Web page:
Considering the finding that rats subjected to a hypobaric environment showed reduced NOS 27 , it may be possible that the hypoxia of the clipped kidneys could contribute to the attenuated up-regulation of nNOS, even though this experimental model is characterized by high levels of intrarenal Ang II 2.
Since NADPH oxidase activity can be stimulated by AT 1 receptors 28 , we also investigated the participation of oxidative stress in nNOS overexpression, and observed that treatment with tempol restored nNOS expression to basal levels in the non-clipped kidney. This finding indicated that, in addition to the role played by intracellular calcium 29 , superoxide anions could also participate in the intracellular mechanism of nNOS up-regulation.
Interestingly, nNOS expression in the clipped kidney was increased after the antioxidant treatment. A reasonable explanation for this result is based on previous studies 30,31 showing high levels of the anti-proteolytic agent hypoxia inducible factor HIF-1 under hypoxic conditions.
Since oxidative stress has deleterious effects on HIF-1 expression 32 , it is possible that, under clip-induced renal artery reduction of blood flow, the antioxidant tempol acted by preserving HIF-1 expression, consequently inhibiting tissue proteolysis and protecting against nNOS degradation. The anti-proteolytic effect of HIF-1 could also explain the smaller atrophy of the clipped kidney of tempol-treated 2K1C rats compared to the other 2K1C groups.
Cervenka et al. However, in the present study, we measured renal nNOS expression and observed that it was significantly increased in 2K1C hypertensive rats. To reconcile this obvious contradiction, we can assume that the enzyme activity, but not the protein level of nNOS, is decreased, as indirectly quantified by the cGMP method. These data could help explain why the hypertensive Ang II-infused rats did not present improvement of renal function in the study by these investigators In agreement with our results, Murakami et al.
In agreement with our results, there are indications that systemic oxidative stress is increased in renovascular hypertension 33,34 , which could lead to an enhanced release of superoxide anions O 2 - , mainly due to Ang II 28, Moreover, others have shown that nNOS can generate superoxide anions, mainly under situations of depletion of substrates or co-factors 35 , also contributing to O 2 - production and impaired NO bioavailability. The reason 2K1C animals treated with low doses of losartan or tempol showed a marked reduction of cGMP levels may have been that they were still Ang II-dependent hypertensive when compared with sham animals.
In addition, the low or undetectable levels of cGMP mainly in the non-clipped kidney of 2K1C-losartan and 2K1C-tempol rats was expected because the levels of the second messenger follow the expression of nNOS, which was restored in these two groups when compared with the 2K1C group. Although in the present study we did not measure the expression of eNOS, its participation should be considered.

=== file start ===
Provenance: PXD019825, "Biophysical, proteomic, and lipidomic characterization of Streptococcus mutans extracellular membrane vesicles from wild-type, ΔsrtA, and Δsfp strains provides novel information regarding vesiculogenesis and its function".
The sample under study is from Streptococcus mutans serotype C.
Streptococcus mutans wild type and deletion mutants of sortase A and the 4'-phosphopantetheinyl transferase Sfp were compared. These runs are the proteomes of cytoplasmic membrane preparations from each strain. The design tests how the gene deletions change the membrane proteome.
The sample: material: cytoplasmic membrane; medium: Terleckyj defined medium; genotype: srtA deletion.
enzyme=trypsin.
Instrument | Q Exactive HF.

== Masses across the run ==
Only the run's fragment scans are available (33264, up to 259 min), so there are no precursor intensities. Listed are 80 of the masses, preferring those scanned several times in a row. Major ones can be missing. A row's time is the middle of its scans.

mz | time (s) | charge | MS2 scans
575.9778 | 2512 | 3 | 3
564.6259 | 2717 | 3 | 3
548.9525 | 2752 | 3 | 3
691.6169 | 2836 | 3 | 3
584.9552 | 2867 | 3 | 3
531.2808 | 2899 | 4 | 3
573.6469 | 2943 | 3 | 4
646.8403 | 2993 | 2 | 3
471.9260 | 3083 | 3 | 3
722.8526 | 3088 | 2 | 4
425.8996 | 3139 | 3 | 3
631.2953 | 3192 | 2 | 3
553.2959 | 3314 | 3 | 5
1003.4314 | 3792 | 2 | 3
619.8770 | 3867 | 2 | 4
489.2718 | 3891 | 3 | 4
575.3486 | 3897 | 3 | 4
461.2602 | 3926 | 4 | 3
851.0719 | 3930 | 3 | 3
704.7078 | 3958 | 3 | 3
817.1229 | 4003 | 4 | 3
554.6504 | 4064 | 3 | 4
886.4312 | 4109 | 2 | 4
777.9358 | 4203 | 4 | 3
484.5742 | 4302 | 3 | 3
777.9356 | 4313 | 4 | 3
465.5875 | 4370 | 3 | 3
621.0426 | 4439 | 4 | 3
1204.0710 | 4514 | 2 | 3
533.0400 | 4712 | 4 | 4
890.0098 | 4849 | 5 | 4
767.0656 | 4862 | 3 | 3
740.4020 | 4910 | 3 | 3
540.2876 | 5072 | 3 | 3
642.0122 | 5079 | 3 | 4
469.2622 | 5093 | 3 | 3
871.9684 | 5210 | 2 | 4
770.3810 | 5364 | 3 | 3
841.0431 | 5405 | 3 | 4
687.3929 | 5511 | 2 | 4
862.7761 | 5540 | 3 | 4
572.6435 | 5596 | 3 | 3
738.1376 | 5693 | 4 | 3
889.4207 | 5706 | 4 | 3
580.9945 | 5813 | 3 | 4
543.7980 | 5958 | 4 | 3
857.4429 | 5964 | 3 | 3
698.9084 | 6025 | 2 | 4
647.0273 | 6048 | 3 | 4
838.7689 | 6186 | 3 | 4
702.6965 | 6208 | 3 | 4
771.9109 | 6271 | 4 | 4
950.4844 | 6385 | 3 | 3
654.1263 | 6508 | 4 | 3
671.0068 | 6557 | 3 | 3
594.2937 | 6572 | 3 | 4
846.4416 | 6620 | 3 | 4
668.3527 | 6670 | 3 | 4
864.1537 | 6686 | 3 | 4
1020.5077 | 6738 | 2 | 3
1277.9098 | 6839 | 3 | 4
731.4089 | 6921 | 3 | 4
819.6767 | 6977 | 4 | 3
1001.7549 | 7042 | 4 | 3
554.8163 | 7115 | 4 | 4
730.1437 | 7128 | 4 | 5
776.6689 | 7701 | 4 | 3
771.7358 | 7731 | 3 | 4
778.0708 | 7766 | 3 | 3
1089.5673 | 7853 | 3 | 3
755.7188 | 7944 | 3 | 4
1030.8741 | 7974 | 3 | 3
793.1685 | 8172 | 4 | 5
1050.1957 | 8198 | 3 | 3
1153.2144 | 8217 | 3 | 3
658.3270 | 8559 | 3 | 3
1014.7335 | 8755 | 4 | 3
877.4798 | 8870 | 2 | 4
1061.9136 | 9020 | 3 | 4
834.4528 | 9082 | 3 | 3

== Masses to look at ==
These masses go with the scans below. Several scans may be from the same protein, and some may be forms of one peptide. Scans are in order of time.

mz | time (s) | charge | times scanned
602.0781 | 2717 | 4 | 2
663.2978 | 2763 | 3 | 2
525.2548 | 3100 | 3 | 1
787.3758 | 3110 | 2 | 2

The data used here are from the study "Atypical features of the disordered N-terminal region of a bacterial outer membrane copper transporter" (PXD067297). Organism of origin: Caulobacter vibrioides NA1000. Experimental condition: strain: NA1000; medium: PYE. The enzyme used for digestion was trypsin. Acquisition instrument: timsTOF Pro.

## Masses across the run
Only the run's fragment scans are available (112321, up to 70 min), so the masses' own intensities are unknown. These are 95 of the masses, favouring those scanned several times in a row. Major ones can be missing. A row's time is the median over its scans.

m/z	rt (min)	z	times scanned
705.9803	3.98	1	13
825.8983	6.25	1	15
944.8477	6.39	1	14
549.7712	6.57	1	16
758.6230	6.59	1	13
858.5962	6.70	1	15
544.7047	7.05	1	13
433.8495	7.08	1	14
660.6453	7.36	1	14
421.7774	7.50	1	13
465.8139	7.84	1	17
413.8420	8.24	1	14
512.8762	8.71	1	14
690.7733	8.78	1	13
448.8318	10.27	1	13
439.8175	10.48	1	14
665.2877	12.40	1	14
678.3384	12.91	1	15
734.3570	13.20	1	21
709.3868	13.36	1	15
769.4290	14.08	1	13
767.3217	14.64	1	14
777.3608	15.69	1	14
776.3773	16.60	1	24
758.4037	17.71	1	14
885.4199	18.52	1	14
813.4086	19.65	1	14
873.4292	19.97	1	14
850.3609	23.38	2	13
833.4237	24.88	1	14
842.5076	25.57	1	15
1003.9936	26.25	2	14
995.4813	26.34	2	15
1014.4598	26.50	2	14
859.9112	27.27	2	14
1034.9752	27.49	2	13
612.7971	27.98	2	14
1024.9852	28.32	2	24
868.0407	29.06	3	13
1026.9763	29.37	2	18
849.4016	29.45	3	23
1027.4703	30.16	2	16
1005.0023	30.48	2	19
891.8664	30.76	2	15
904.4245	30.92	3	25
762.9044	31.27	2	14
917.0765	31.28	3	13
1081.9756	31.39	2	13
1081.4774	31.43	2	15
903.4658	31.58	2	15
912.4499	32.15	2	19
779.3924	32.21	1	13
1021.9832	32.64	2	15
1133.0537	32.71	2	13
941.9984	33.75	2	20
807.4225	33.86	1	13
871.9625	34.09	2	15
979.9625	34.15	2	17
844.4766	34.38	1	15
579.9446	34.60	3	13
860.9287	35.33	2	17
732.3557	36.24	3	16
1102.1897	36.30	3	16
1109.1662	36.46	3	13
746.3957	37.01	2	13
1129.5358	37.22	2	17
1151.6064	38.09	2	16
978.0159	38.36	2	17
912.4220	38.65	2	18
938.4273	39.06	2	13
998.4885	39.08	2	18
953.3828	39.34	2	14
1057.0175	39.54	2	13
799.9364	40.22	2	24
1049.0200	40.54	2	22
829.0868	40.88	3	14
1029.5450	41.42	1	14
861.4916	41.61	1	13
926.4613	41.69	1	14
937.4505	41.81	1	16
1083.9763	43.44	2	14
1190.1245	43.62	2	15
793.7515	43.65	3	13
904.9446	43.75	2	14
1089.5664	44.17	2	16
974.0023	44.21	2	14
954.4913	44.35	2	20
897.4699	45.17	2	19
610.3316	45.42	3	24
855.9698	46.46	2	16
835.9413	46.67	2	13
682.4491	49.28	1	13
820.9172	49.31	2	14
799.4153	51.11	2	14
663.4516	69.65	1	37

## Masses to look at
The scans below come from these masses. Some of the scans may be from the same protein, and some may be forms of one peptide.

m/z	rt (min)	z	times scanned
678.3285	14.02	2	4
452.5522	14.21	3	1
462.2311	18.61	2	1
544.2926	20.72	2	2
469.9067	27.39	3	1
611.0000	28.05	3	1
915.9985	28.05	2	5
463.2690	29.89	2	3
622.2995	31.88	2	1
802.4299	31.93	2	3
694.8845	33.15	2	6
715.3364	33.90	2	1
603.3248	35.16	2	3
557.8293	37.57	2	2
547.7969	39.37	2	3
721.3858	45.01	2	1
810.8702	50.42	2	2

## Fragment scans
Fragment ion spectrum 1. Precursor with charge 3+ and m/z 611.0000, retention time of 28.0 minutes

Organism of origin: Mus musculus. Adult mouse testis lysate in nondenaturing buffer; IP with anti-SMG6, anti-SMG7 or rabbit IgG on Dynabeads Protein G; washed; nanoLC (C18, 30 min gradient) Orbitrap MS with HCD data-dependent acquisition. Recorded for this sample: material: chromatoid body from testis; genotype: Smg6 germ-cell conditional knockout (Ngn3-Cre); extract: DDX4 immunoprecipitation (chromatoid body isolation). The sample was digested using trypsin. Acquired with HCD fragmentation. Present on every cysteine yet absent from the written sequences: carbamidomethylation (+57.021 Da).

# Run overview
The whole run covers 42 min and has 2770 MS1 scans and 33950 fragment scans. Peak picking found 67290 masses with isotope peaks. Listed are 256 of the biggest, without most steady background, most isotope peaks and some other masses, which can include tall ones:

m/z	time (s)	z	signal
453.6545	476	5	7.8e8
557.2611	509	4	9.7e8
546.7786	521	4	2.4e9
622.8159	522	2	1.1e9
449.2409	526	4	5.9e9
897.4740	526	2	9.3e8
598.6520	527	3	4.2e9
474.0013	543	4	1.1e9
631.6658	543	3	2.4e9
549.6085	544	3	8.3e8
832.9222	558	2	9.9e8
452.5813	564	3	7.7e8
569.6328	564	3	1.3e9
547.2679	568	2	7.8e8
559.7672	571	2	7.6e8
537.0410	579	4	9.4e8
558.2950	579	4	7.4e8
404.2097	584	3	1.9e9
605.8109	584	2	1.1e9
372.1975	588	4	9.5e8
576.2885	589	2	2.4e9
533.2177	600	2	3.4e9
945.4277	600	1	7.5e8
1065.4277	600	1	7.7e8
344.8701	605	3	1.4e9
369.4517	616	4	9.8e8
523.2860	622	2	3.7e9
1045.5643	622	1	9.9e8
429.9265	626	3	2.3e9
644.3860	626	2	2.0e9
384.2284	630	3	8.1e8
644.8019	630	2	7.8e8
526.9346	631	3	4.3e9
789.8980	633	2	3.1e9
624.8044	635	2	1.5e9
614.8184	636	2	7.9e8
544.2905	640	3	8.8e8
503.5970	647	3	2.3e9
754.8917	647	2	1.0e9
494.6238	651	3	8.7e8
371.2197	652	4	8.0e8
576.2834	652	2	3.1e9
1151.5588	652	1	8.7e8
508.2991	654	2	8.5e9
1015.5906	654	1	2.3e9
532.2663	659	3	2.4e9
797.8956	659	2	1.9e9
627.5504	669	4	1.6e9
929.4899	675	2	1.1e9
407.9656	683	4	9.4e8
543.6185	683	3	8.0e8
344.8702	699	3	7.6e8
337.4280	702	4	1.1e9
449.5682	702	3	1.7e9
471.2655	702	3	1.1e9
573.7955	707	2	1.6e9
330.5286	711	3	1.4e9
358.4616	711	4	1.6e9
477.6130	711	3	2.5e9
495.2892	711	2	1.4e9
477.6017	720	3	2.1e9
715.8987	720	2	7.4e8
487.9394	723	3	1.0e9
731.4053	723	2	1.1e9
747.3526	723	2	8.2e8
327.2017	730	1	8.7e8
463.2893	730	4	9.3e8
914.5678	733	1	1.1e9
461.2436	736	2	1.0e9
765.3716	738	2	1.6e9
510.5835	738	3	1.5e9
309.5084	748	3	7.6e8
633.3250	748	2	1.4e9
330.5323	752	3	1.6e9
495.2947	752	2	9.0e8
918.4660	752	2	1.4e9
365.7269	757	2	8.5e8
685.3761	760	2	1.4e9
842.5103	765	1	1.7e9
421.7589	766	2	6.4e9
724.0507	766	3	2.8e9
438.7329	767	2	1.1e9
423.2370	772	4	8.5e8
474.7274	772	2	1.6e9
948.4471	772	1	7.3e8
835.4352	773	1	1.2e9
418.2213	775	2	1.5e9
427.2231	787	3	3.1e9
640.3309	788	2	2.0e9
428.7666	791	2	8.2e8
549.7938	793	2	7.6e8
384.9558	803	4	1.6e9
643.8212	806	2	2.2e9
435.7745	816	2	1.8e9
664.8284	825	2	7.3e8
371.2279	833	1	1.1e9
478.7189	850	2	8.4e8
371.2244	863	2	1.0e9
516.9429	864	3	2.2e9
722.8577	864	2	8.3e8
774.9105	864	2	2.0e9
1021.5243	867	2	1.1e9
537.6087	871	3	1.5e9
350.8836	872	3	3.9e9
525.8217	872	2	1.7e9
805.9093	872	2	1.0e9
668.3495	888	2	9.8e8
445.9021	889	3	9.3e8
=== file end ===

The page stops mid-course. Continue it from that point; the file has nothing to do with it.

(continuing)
The intrarenal renin-angiotensin system: from physiology to the pathobiology of hypertension and kidney disease. Pharmacol Rev ; Unraveling the mystery of Goldblatt hypertension. News Physiol Sci ; Nitric oxide-angiotensin II interactions in angiotensin II-dependent hypertension.
Acta Physiol Scand ; Effects of NG-nitro-L-arginine on pressure natriuresis in anaesthetized rabbits. Clin Exp Pharmacol Physiol ; Nitric oxide in the control of renal hemodynamics and excretory function. Am J Hypertens ; 74SS. Differential renal response to Nomega-nitro-L-arginine methyl ester and L-arginine in rats with hypertensive or diabetic nephropathy. J Cardiovasc Pharmacol ; Role of nitric oxide in regional blood flow in angiotensin II-induced hypertensive rats.
Hypertens Res ; Influence of nitric oxide derived from neuronal nitric oxide synthase on glomerular filtration. Gen Pharmacol ; Kone BC, Baylis C. Biosynthesis and homeostatic roles of nitric oxide in the normal kidney. Am J Physiol ; FF Increased blood pressure in rats after long-term inhibition of the neuronal isoform of nitric oxide synthase. J Clin Invest ; Role of macula densa neuronal nitric oxide synthase in renal diseases.
Med Mol Morphol ; Nitric oxide synthase I immunoreactivity in the macula densa of the kidney is angiotensin II dependent. Kidney Int Suppl ; SS Role of nNOS in regulation of renal function in hypertensive Ren-2 transgenic rats.
Improved Hypertension Control After Disclosure of Decades-Old Trauma
Physiol Res ; Diminished expression of constitutive nitric oxide synthases in the kidney of spontaneously hypertensive rat. Clin Exp Hypertens ; Role of angiotensin II and free radicals in blood pressure regulation in a rat model of renal hypertension. Hypertension ; Here, we identified our most important clinical finding. We used microneurography and a complex autonomic blockade protocol to show that affected subjects were incapable of performing baro-reflex blood pressure not heart rate buffering. Meanwhile, we sought to narrow down the gene locus on chromosome 12p. We came upon a publication from Japanese investigators describing a deletion syndrome that involved a portion of our linkage interval; the affected child had brachydactyly.